Optional parameters:

    "LoadDataSqoop1" :
    {
        "Type" : "Job:Hadoop:Sqoop",
        "Host" : "edgenode",
        "ConnectionProfile" : "SqoopConnectionProfileSample",

        "SqoopCommand" : "import --table foo",
		"SqoopOptions" : [
			{"--warehouse-dir","/shared"},
			{"--default-character-set","latin1"}
		],
 
        "SqoopArchives" : "",
        
        "SqoopFiles": "",
        
        "PreCommands": {
            "FailJobOnCommandFailure" :false,
            "Commands" : [
                {"get" : "hdfs://nn.example.com/user/hadoop/file localfile"},
                {"rm"  : "hdfs://nn.example.com/file /user/hadoop/emptydir"}
            ]
        },
        "PostCommands": {
            "FailJobOnCommandFailure" :true,
            "Commands" : [
                {"put" : "localfile hdfs://nn.example.com/user/hadoop/file"}
            ]
        }
    }
PreCommands and PostCommands

Allows you to define HDFS commands to perform before and after running the job. For example, you can use them for preparation and cleanup.

FailJobOnCommandFailure

This parameter is used to ignore failure in the pre- or post- commands.

The default for PreCommands is true meaning the job will fail if any pre-command fails.

The default for PostCommands is false meaning that the job will complete successfully even if any post-command fails.

SqoopOptionsThese are passed as the specific sqoop tool args
SqoopArchives

Indicates the location of the Hadoop archives.

SqoopFilesIndicates the location of the Sqoop files.

Job:Hadoop:Hive

The following example shows you how to use Job:Hadoop:Hive to run a Hive beeline job.

    "ProcessHive":
    {
      "Type" : "Job:Hadoop:Hive",
      "Host" : "edgenode",
      "ConnectionProfile" : "HiveConnectionProfileSample",

      "HiveScript" : "/home/user1/hive.script"
    }

 

ConnectionProfileSee Hive ConnectionProfile:Hadoop 
Host

Defines the name of the host machine where the job runs. A Control-M/Agent must be installed on this host. Optionally, you can define a host group instead of a host machine. See Control-M-Terms.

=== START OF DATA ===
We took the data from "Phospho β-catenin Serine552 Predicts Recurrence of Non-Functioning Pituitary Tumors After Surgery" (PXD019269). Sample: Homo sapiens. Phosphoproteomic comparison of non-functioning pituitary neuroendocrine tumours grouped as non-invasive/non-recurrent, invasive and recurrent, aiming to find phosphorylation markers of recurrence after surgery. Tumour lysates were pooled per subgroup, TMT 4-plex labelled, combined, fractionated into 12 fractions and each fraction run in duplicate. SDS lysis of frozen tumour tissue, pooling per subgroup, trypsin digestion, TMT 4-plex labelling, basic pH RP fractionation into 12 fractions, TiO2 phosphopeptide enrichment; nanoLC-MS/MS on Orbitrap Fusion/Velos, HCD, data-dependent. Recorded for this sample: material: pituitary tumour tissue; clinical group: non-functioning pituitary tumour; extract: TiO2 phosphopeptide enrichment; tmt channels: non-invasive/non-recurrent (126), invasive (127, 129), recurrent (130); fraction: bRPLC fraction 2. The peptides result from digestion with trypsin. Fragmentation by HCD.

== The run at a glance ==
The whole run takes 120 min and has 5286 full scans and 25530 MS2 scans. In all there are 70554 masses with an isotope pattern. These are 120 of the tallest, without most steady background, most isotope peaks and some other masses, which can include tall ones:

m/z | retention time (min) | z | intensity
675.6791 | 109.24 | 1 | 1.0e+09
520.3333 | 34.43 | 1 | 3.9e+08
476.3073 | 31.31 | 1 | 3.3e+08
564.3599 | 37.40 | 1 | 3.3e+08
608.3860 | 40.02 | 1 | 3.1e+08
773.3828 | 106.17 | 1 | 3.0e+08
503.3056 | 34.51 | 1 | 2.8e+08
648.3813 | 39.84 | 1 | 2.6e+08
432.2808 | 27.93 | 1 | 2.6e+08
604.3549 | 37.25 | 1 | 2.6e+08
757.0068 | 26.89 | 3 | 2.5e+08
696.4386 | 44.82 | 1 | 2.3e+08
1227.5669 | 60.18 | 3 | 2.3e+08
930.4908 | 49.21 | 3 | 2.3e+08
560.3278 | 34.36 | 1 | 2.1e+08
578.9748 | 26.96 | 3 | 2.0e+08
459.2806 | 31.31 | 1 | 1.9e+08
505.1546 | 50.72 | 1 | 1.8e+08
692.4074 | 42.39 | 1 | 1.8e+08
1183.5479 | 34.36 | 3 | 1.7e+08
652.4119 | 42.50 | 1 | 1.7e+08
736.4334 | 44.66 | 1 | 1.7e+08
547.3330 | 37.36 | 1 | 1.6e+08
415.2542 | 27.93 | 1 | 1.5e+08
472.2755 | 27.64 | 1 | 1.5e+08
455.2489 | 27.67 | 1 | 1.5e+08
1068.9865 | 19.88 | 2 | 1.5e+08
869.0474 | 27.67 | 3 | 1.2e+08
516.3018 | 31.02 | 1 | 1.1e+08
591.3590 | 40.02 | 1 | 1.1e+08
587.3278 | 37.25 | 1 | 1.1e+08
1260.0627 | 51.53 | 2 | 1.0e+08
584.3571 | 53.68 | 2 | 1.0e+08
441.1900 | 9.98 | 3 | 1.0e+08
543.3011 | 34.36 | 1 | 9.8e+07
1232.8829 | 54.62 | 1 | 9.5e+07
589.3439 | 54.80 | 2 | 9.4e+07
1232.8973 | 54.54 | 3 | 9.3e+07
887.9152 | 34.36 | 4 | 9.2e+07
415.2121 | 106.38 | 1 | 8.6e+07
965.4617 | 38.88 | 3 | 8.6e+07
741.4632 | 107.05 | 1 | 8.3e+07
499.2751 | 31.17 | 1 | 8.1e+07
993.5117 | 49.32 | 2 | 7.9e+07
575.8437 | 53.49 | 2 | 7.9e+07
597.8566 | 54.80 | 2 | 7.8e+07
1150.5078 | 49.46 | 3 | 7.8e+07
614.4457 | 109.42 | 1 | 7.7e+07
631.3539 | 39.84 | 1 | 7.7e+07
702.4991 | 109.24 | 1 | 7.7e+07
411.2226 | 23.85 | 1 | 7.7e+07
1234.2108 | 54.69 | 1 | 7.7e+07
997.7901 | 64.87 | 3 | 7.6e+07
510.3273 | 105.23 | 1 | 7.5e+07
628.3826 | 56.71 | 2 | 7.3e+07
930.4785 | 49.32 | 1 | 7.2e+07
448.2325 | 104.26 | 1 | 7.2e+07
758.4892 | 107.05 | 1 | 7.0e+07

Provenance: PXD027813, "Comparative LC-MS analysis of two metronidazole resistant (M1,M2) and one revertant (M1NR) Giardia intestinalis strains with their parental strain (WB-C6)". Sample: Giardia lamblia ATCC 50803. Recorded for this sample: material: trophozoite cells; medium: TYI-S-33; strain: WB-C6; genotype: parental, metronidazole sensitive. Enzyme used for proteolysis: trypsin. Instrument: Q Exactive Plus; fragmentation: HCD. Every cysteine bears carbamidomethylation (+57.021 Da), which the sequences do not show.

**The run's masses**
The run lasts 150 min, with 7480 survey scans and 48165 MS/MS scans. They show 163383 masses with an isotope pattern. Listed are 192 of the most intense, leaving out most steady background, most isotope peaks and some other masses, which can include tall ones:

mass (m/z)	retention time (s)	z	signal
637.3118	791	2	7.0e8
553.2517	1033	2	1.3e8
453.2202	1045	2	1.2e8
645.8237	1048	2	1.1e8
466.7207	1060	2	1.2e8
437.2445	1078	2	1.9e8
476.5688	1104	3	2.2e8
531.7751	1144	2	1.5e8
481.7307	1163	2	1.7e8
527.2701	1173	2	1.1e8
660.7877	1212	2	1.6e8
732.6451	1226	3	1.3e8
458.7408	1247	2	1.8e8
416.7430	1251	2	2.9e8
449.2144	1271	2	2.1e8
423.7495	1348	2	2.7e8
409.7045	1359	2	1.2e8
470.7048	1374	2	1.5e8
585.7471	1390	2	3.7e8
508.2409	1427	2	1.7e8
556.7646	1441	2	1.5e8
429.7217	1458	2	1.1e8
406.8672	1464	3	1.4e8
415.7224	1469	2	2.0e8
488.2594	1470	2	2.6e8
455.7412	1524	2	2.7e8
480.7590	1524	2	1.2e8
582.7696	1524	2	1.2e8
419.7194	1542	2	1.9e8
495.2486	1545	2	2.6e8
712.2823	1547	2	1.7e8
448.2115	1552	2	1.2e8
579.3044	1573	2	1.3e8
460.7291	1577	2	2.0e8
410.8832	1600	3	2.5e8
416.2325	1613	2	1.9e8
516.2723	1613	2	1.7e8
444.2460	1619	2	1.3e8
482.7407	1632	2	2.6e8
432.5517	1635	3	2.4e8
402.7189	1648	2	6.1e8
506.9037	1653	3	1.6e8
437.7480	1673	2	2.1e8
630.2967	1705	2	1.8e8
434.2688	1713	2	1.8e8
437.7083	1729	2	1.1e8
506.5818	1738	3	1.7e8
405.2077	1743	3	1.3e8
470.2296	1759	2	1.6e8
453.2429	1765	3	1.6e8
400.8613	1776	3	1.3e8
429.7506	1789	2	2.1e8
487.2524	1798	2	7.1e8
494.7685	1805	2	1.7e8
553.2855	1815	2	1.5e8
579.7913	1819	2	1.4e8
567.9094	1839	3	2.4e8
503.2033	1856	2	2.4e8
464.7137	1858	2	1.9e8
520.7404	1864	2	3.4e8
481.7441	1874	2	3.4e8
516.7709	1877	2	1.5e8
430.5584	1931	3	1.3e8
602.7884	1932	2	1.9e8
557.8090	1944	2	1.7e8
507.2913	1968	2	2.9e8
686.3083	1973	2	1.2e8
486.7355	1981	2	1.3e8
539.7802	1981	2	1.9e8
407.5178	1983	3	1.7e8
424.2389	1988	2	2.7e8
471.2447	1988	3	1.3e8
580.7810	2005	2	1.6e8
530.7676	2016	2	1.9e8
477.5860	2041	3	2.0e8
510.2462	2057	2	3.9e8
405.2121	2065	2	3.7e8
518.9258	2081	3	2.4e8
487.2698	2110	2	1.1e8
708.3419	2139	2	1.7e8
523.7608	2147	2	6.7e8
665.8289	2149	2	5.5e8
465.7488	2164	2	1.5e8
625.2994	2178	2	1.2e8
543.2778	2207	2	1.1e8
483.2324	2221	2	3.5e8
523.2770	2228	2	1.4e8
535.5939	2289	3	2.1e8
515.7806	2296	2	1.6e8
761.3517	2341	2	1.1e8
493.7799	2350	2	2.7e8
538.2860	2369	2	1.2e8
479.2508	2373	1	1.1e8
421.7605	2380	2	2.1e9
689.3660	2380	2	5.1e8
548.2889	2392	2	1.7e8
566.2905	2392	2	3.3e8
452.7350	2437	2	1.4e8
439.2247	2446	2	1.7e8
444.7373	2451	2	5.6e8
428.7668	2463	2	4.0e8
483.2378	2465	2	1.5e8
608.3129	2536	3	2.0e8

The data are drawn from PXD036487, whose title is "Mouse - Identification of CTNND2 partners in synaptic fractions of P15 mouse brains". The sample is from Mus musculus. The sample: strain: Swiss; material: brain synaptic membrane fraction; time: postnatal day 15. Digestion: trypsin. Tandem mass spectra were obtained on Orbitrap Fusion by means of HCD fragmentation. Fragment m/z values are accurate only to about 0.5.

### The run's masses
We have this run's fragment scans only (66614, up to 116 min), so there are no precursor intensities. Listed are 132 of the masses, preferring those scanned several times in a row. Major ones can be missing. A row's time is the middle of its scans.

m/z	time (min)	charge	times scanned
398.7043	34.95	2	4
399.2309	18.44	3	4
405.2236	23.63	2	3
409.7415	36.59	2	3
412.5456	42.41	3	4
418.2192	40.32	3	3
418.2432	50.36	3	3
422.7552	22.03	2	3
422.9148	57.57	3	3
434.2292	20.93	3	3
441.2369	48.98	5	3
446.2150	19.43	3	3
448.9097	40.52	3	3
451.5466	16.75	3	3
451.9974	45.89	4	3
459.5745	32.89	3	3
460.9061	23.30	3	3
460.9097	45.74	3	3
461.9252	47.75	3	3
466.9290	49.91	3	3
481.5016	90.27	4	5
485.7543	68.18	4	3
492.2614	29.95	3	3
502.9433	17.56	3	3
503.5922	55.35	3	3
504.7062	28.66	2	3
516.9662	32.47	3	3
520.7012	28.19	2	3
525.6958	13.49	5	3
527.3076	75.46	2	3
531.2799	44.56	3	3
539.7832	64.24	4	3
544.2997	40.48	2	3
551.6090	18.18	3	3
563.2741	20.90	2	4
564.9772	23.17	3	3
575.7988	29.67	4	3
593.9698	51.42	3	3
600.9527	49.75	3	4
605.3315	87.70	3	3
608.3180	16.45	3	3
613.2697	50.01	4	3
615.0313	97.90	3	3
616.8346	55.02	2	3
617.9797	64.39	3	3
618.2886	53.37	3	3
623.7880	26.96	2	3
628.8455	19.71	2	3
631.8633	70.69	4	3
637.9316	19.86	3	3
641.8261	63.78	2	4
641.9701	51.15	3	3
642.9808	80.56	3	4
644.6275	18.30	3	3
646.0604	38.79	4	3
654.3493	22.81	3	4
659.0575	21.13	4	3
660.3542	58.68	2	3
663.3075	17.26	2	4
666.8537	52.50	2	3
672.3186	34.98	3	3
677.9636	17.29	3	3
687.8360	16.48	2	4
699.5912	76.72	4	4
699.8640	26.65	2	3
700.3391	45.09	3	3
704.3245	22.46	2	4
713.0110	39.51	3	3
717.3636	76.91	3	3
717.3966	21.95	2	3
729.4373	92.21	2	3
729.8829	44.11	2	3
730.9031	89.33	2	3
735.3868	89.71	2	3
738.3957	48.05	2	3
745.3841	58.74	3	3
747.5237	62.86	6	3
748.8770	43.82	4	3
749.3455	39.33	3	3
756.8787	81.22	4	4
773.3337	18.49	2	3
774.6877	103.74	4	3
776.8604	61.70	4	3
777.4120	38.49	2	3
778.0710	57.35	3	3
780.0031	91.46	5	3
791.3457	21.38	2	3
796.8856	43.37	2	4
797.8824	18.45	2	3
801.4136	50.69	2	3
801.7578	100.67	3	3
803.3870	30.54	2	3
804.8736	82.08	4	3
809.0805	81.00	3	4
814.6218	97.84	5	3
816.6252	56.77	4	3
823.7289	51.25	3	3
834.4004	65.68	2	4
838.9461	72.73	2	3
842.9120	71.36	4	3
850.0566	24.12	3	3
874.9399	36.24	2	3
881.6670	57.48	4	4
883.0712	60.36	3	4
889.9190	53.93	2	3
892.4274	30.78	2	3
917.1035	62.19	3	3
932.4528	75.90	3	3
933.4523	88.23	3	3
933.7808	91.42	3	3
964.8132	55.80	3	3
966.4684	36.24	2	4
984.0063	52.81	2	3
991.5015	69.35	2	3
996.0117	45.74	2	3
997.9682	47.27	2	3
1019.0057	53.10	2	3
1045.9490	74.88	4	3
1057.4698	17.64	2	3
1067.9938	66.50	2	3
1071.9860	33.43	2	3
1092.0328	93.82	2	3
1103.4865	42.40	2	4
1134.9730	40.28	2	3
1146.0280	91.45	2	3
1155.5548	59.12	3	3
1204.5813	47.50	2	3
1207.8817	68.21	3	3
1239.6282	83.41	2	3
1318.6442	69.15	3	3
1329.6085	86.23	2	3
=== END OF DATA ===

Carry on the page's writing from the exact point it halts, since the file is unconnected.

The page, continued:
NOTE: If this parameter is left blank, the job is submitted for execution on the Control-M Scheduling Server host.

Optional parameters:

   "ProcessHive1" :
    {
        "Type" : "Job:Hadoop:Hive",
        "Host" : "edgenode",
        "ConnectionProfile" : "HiveConnectionProfileSample",


        "HiveScript" : "/home/user1/hive.script", 
        "Parameters" : [
            {"ammount": "1000"},
            {"topic": "food"}
        ],

        "HiveArchives" : "",
        
        "HiveFiles": "",
        
        "HiveOptions" : [
            {"hive.root.logger": "INFO,console"}
        ],

        "PreCommands": {
            "FailJobOnCommandFailure" :false,
            "Commands" : [
                {"get" : "hdfs://nn.example.com/user/hadoop/file localfile"},
                {"rm"  : "hdfs://nn.example.com/file /user/hadoop/emptydir"}
            ]
        },
        "PostCommands": {
            "FailJobOnCommandFailure" :true,
            "Commands" : [
                {"put" : "localfile hdfs://nn.example.com/user/hadoop/file"}
            ]
        }
    }
PreCommands and PostCommands

Allows you to define HDFS commands to perform before and after running the job. For example, you can use them for preparation and cleanup.

FailJobOnCommandFailure

This parameter is used to ignore failure in the pre- or post- commands.

The default for PreCommands is true meaning the job will fail if any pre-command fails.

The default for PostCommands is false meaning that the job will complete successfully even if any post-command fails.

HiveSciptParametersPassed to beeline as --hivevar “name”=”value”.

HiveProperties

Passed to beeline as --hiveconf “key”=”value”.

HiveArchives

Passed to beeline as --hiveconf mapred.cache.archives=”value”.

HiveFilesPassed to beeline as --hiveconf mapred.cache.files=”value”.

Job:Hadoop:DistCp

The following example shows you how to use Job:Hadoop:DistCp to run DistCp job. DistCp (distributed copy) is a tool used for large inter/intra-cluster copying.

        "DistCpJob" :
        {
            "Type" : "Job:Hadoop:DistCp",
            "Host" : "edgenode",